“The school has given the option to continue with online classes and I would like to wait for a couple more months before I send my younger one to school. This is the season for viral fevers and other infections, I do not want to risk my child’s health,” she said.

Her fears are shared by Seema Sharma, a mother in Bhopal, who stopped sending her two daughters to school, after some fellow students contracted viral fever.

“Three children in my elder daughter’s class came down with viral fever and were seriously ill for two weeks. This was before Diwali… I stopped sending both my daughters to school after that. I will only send them to school from next month now,” she said.

This parental anxiety is, however, becoming a cause of worry for teachers struggling to ensure attendance in schools.

A teacher in Bhopal’s Carmel Convent School, speaking on the condition of anonymity, said that they are struggling with over-cautious parents who are keeping their children from attending school much more frequently than they would before the pandemic.

“We have been struggling with over-cautious parents ever since the schools reopened… first they were apprehensive about Covid protocols, which we have ensured are in place. Now there are parents who are scared of children contracting dengue, chikungunya, viral fever — common diseases this time of the year — and want to stop sending kids for the fear that they will catch the disease in school,” she said.

In states where school attendance is optional, many parents are still choosing the online model for their children, said teachers.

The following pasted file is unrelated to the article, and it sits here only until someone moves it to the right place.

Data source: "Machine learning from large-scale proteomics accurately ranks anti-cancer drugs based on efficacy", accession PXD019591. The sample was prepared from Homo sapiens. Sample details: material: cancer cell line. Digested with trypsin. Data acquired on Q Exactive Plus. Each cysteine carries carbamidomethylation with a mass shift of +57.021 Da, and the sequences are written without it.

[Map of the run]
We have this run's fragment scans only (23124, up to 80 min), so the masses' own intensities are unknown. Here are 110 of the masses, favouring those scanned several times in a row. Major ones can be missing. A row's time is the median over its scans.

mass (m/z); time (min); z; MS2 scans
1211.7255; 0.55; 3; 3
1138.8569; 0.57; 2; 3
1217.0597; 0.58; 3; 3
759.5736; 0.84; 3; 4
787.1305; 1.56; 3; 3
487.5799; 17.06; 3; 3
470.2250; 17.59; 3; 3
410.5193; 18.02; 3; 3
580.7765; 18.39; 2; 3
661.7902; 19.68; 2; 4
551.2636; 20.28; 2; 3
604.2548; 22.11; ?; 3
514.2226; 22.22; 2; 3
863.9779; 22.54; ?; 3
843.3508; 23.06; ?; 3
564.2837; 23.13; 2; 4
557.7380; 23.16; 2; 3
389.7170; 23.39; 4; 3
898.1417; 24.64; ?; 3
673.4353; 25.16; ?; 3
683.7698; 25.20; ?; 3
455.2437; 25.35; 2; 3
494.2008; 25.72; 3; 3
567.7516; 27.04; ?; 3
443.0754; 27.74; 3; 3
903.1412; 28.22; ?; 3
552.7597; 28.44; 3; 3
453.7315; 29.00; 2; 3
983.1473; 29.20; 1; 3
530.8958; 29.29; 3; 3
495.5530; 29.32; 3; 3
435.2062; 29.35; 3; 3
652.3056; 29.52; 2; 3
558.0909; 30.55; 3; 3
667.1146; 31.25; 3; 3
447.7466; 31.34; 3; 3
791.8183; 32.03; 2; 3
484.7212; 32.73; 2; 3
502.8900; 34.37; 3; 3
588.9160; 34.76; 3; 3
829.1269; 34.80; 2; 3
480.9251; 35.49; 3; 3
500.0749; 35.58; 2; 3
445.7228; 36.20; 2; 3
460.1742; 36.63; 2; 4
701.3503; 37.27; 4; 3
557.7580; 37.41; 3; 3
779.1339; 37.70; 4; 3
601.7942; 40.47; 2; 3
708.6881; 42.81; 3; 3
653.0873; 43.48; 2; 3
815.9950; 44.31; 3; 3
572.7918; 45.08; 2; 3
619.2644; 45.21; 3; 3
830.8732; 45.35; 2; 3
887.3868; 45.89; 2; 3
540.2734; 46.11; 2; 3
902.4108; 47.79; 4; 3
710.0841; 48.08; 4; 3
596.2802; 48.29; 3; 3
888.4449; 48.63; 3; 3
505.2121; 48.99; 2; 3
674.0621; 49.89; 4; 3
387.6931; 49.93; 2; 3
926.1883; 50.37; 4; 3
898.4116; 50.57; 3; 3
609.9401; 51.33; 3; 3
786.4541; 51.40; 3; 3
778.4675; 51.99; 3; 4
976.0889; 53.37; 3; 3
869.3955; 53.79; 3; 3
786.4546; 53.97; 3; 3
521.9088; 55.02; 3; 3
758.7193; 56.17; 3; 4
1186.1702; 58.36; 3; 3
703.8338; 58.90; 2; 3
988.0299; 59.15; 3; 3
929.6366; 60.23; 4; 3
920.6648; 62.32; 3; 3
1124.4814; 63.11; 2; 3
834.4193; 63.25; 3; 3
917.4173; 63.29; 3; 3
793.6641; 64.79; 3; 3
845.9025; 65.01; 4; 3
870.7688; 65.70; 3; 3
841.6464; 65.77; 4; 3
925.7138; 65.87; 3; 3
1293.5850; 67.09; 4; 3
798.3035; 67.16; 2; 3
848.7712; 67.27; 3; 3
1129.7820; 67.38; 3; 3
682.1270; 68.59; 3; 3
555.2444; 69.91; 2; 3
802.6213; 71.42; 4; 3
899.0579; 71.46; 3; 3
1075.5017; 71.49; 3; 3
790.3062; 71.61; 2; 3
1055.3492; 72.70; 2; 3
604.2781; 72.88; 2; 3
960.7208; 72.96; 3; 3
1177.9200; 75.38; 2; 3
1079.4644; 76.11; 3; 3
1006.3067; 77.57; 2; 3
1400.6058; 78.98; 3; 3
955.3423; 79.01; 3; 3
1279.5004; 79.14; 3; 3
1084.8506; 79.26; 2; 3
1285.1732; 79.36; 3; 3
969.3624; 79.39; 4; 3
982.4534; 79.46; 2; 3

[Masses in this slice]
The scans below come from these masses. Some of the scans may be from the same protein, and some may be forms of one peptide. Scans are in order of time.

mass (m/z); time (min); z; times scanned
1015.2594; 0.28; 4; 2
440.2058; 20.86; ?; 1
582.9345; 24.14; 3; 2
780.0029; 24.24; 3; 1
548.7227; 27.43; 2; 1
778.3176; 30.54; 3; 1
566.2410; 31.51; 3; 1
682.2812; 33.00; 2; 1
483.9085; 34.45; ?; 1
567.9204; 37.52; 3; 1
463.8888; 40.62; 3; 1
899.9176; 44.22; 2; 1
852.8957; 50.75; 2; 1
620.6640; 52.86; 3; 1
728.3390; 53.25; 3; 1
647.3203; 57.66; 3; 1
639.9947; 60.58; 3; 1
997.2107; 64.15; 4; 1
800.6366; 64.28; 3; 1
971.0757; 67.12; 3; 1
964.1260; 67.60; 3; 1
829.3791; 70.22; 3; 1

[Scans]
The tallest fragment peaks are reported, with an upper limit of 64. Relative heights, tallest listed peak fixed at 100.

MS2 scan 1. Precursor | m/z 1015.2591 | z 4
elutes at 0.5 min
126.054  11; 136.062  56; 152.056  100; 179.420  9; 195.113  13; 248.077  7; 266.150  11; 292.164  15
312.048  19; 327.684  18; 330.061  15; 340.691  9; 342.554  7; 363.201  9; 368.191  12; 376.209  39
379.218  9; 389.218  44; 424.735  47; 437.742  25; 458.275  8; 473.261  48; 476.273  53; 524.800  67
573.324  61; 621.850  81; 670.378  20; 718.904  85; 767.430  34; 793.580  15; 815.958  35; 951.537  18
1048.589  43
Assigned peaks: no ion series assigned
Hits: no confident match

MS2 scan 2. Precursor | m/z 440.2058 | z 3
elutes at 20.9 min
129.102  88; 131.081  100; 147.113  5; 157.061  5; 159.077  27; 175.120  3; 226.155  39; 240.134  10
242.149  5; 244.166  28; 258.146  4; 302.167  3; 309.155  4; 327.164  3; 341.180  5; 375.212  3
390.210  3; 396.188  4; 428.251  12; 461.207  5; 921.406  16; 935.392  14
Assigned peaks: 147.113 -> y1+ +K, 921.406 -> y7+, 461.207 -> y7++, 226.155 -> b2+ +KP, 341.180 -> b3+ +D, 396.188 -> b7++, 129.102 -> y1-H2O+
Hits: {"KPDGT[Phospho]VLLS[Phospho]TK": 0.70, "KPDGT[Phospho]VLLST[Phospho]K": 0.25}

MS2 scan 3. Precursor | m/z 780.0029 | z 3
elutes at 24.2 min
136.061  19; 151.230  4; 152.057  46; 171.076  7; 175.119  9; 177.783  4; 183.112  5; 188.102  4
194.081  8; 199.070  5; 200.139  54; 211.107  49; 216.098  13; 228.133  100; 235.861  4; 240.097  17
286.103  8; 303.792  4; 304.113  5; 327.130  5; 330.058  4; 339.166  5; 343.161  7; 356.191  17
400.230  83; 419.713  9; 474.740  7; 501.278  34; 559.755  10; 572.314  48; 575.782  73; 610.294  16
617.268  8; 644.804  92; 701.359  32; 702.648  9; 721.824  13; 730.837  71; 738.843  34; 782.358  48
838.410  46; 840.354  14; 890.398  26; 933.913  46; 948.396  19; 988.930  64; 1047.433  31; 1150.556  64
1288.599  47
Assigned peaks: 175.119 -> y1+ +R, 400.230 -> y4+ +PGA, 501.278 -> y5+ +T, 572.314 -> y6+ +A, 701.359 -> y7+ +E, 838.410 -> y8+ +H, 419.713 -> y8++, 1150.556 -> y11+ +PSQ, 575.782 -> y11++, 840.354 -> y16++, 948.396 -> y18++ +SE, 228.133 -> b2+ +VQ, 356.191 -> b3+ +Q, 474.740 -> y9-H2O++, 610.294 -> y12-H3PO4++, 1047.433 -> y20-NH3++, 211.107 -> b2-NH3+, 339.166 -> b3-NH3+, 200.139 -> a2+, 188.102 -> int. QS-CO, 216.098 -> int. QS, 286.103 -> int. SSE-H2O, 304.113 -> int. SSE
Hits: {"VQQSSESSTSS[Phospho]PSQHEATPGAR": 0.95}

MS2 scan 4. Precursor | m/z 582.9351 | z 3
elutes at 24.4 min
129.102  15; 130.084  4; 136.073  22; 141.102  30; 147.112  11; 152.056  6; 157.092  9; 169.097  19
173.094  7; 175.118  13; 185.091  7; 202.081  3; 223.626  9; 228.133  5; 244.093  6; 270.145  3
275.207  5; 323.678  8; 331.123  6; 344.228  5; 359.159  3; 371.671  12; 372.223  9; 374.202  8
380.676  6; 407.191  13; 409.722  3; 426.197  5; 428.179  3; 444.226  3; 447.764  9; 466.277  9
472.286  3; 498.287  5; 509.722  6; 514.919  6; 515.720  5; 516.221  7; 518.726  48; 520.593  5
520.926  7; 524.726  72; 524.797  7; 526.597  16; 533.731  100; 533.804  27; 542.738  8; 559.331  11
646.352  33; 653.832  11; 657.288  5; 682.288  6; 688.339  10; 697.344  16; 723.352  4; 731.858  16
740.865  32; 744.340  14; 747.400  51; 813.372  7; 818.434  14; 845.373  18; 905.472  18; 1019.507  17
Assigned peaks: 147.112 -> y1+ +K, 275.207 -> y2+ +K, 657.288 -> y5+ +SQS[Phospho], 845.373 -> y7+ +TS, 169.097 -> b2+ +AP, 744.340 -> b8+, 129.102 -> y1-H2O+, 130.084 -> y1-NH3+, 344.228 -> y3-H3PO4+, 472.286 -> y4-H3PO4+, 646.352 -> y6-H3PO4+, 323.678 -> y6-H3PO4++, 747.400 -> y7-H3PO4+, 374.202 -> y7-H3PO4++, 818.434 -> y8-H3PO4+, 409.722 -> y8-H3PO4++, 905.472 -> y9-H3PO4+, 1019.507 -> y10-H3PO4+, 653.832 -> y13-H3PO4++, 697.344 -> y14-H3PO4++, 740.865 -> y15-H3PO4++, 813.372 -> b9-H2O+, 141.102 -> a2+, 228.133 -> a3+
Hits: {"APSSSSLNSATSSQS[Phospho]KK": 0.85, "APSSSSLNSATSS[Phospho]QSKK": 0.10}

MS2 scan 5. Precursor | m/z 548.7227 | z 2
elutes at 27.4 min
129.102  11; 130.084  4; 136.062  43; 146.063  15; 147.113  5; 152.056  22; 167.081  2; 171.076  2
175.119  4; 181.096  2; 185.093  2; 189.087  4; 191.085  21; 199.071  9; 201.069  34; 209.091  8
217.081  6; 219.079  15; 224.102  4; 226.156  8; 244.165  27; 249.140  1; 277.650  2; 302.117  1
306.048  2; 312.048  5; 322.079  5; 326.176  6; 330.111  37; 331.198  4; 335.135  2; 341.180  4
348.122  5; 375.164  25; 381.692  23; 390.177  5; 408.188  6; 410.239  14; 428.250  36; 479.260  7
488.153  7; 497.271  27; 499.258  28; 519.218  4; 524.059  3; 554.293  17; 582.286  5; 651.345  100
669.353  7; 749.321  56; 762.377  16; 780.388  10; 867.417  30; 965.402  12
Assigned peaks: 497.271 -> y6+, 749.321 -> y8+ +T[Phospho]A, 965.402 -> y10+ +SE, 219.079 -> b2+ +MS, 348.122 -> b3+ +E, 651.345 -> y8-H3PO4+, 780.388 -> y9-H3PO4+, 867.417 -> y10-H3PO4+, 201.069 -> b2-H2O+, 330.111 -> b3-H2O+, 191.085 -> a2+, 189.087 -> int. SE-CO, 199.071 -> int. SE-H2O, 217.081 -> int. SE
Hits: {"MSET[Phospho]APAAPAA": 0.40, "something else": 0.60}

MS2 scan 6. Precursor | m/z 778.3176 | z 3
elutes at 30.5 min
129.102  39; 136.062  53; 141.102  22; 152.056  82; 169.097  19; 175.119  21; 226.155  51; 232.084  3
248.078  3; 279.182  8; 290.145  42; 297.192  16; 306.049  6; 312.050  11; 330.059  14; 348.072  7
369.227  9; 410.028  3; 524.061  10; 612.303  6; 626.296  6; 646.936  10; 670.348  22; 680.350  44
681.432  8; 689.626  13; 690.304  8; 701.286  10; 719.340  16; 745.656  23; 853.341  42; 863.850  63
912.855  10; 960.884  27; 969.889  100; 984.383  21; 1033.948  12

“Attendance is optional in Gujarat and so many parents are still choosing to teach their kids through online mode,” said Vamsi Krishna, principal of Delhi Public School, Surat. “We have not faced any major issues with attendance since schools have reopened, but that is also because parents have the liberty to not send their kids to school.”


Also read: This mother wants NCERT to bring back transgender manual, gets 5,600 supporters on online plea


Experts urge return to schools

Meanwhile, experts feel anxieties will fade only once parents and children are able to adapt back to physical classes.

“The fear and uncertainty of another wave of the pandemic post festival season, the delay in vaccines for kids, and confusing school Covid protocols have certainly created a paranoia among parents. Many are adopting an approach of waiting for a few weeks post Diwali, before sending their kids to school. However, these initial fears will go away once the kids start going to schools and families settle down to that new routine,” Raghavendra Prasad, founder of Project StepOne, a non-profit start-up collective of technology and healthcare professionals, told ThePrint.

National Coalition on the Education Emergency, a collective of educationists and health experts from around the country, has also been regularly talking about the importance of returning to physical classrooms. The group has even highlighted the gaps that have been created in the 18 months when schools were closed because of the pandemic and what needs to be done to address them.

(edited by Poulomi Banerjee)


Also read: Only 16 states/UTs teach underprivileged kids for free in pvt schools, child rights body finds


 

Subscribe to our channels on YouTube & Telegram

Why news media is in crisis & How you can fix it

India needs free, fair, non-hyphenated and questioning journalism even more as it faces multiple crises.

But the news media is in a crisis of its own. There have been brutal layoffs and pay-cuts. The best of journalism is shrinking, yielding to crude prime-time spectacle.

ThePrint has the finest young reporters, columnists and editors working for it. Sustaining journalism of this quality needs smart and thinking people like you to pay for it. Whether you live in India or overseas, you can do it here.

Support Our Journalism

VIEW COMMENTS